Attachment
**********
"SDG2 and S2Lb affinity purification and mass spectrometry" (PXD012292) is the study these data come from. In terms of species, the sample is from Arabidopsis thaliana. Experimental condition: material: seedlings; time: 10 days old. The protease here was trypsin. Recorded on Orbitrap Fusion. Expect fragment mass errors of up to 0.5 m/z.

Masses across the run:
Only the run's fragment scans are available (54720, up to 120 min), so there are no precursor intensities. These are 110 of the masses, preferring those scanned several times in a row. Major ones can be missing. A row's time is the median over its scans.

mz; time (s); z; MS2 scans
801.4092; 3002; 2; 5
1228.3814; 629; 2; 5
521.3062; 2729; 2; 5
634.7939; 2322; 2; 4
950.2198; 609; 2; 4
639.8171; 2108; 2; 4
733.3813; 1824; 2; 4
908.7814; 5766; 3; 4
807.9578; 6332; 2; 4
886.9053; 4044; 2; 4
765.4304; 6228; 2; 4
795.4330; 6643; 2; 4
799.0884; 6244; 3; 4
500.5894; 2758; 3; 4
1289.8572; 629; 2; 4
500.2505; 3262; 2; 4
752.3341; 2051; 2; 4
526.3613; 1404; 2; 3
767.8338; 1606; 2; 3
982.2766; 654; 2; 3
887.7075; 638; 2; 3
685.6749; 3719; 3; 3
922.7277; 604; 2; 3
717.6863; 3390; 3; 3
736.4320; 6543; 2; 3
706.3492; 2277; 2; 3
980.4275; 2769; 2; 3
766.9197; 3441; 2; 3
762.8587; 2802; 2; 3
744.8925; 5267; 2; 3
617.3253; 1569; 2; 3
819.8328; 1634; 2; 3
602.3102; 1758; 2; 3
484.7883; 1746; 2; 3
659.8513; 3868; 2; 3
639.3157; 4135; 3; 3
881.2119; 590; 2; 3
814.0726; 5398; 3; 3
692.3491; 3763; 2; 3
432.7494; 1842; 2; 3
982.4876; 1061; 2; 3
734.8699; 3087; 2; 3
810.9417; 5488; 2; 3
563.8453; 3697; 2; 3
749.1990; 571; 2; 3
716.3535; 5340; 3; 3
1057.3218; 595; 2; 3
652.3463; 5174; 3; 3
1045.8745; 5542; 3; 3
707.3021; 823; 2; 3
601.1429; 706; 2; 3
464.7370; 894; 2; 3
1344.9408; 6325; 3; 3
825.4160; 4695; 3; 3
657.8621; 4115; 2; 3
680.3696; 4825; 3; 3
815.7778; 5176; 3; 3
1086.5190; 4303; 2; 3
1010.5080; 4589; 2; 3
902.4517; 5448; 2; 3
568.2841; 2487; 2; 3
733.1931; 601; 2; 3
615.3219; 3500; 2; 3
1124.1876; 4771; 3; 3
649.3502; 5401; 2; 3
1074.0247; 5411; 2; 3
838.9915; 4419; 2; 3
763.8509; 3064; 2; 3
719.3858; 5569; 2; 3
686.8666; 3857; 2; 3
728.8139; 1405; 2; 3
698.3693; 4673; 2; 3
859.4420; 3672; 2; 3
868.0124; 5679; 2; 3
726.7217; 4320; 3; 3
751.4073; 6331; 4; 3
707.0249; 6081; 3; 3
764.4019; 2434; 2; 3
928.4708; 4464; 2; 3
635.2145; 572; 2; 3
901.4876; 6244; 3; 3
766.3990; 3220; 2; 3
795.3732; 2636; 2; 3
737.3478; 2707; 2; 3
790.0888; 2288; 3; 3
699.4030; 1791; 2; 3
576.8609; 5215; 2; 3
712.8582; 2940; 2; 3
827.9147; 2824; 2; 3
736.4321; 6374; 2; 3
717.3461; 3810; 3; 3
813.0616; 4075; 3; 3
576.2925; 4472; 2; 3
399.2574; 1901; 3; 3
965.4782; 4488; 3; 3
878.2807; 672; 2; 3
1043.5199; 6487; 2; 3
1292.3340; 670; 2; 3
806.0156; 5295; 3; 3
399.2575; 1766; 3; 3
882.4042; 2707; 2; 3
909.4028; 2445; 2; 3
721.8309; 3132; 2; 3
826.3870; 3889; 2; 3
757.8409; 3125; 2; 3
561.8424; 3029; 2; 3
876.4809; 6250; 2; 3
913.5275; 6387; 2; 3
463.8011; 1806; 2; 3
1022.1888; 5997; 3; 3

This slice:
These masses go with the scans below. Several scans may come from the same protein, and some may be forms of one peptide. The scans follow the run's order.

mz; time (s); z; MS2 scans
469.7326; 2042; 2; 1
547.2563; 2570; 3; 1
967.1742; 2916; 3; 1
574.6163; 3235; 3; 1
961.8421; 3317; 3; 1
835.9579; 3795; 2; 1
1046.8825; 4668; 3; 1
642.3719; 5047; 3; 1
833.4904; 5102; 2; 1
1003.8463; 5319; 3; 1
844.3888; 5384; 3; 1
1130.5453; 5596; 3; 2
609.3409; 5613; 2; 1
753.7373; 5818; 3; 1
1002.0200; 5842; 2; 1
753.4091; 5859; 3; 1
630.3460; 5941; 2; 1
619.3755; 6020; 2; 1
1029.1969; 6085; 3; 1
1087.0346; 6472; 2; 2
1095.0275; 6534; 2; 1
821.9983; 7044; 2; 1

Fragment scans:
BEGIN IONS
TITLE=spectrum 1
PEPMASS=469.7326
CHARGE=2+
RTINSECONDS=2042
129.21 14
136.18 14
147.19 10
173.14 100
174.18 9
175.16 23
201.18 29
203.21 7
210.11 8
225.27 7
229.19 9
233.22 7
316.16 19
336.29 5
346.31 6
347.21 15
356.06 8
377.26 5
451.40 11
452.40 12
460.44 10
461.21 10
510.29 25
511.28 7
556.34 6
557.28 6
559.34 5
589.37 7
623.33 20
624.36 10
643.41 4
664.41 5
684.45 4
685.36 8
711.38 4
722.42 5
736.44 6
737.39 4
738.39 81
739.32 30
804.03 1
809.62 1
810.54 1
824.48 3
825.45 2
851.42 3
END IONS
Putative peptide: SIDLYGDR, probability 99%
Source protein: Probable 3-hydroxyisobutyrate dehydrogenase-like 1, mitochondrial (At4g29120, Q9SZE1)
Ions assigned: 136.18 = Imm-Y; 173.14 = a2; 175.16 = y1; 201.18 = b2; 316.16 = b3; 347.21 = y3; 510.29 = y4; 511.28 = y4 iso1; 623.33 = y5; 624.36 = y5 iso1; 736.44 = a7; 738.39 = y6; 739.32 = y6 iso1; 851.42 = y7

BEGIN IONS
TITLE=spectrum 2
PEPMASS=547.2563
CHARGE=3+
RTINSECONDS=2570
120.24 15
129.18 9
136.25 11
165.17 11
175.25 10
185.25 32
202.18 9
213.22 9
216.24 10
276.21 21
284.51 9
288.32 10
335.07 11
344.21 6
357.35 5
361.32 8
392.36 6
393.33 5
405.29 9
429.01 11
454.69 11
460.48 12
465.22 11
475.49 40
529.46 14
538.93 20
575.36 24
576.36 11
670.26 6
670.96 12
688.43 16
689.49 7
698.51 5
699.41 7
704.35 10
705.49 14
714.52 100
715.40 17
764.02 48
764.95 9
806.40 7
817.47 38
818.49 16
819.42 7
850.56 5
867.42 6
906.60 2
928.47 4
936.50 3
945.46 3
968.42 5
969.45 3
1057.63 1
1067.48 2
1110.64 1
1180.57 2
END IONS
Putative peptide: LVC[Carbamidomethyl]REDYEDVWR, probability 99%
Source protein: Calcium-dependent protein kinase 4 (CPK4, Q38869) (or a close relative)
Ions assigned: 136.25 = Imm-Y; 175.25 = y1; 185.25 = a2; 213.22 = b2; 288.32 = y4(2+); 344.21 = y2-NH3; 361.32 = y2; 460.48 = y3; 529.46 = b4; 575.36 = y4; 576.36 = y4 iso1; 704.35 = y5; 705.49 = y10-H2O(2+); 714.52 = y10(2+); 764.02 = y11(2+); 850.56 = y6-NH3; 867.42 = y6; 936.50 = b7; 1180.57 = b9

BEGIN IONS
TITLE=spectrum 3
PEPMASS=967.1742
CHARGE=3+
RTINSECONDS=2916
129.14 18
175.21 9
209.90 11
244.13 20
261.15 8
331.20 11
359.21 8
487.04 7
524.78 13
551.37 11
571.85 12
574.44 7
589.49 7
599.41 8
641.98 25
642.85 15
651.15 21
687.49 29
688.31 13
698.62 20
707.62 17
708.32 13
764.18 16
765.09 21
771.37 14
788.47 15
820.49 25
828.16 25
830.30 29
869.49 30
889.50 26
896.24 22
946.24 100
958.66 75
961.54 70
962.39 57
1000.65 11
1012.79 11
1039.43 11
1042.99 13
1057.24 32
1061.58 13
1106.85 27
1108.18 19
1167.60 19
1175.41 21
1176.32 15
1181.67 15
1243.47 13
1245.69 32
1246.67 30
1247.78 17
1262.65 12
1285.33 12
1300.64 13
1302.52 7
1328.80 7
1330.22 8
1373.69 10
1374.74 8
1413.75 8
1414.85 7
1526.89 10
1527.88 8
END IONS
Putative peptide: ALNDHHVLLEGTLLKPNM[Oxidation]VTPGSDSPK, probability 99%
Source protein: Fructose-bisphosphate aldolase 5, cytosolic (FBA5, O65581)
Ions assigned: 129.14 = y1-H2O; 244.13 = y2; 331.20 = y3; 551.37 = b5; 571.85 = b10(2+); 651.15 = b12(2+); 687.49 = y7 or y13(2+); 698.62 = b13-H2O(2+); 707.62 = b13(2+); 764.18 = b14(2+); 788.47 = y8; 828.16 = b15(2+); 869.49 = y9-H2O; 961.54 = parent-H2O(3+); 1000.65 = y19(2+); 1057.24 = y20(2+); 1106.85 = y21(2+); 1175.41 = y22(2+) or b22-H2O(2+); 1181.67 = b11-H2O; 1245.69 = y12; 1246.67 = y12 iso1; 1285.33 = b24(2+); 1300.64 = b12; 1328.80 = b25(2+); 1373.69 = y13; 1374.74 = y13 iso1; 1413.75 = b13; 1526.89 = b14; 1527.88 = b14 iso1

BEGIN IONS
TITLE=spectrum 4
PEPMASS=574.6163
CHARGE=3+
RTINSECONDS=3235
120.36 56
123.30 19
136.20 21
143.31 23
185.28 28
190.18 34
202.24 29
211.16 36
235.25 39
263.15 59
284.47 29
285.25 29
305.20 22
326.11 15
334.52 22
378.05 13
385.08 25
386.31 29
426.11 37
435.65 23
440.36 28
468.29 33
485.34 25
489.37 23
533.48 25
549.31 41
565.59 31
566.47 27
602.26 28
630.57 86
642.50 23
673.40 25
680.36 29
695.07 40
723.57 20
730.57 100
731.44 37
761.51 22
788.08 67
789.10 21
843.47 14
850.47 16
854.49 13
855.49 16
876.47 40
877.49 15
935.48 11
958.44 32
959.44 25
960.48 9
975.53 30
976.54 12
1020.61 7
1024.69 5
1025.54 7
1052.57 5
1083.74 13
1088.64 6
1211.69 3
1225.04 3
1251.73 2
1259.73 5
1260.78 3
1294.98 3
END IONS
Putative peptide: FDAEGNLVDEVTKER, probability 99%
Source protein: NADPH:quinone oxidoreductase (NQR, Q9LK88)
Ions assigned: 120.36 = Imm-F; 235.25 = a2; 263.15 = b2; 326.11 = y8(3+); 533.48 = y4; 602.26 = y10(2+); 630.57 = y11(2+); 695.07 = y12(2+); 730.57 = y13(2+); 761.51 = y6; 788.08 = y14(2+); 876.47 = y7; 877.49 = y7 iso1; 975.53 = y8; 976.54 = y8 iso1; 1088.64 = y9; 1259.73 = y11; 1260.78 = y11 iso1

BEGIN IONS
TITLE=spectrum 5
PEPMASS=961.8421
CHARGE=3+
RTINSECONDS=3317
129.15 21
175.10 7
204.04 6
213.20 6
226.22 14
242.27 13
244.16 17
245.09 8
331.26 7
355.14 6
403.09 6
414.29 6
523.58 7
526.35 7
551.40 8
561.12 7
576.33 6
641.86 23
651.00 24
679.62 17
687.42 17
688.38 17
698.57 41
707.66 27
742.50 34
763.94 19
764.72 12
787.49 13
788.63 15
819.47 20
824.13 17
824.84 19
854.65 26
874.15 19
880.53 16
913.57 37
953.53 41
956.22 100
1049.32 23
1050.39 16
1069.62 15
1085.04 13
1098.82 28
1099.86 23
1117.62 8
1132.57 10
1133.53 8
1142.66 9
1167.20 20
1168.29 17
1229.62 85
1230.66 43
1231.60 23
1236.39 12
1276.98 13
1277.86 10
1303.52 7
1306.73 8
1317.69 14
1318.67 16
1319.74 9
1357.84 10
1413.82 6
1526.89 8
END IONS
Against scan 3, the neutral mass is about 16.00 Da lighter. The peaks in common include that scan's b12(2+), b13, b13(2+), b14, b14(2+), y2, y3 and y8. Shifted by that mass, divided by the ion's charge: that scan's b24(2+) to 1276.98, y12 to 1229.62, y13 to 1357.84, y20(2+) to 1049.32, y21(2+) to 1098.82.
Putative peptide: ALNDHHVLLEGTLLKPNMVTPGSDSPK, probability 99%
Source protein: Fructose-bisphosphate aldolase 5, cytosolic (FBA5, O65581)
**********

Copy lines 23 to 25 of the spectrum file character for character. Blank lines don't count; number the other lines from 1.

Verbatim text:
767.8338; 1606; 2; 3
982.2766; 654; 2; 3
887.7075; 638; 2; 3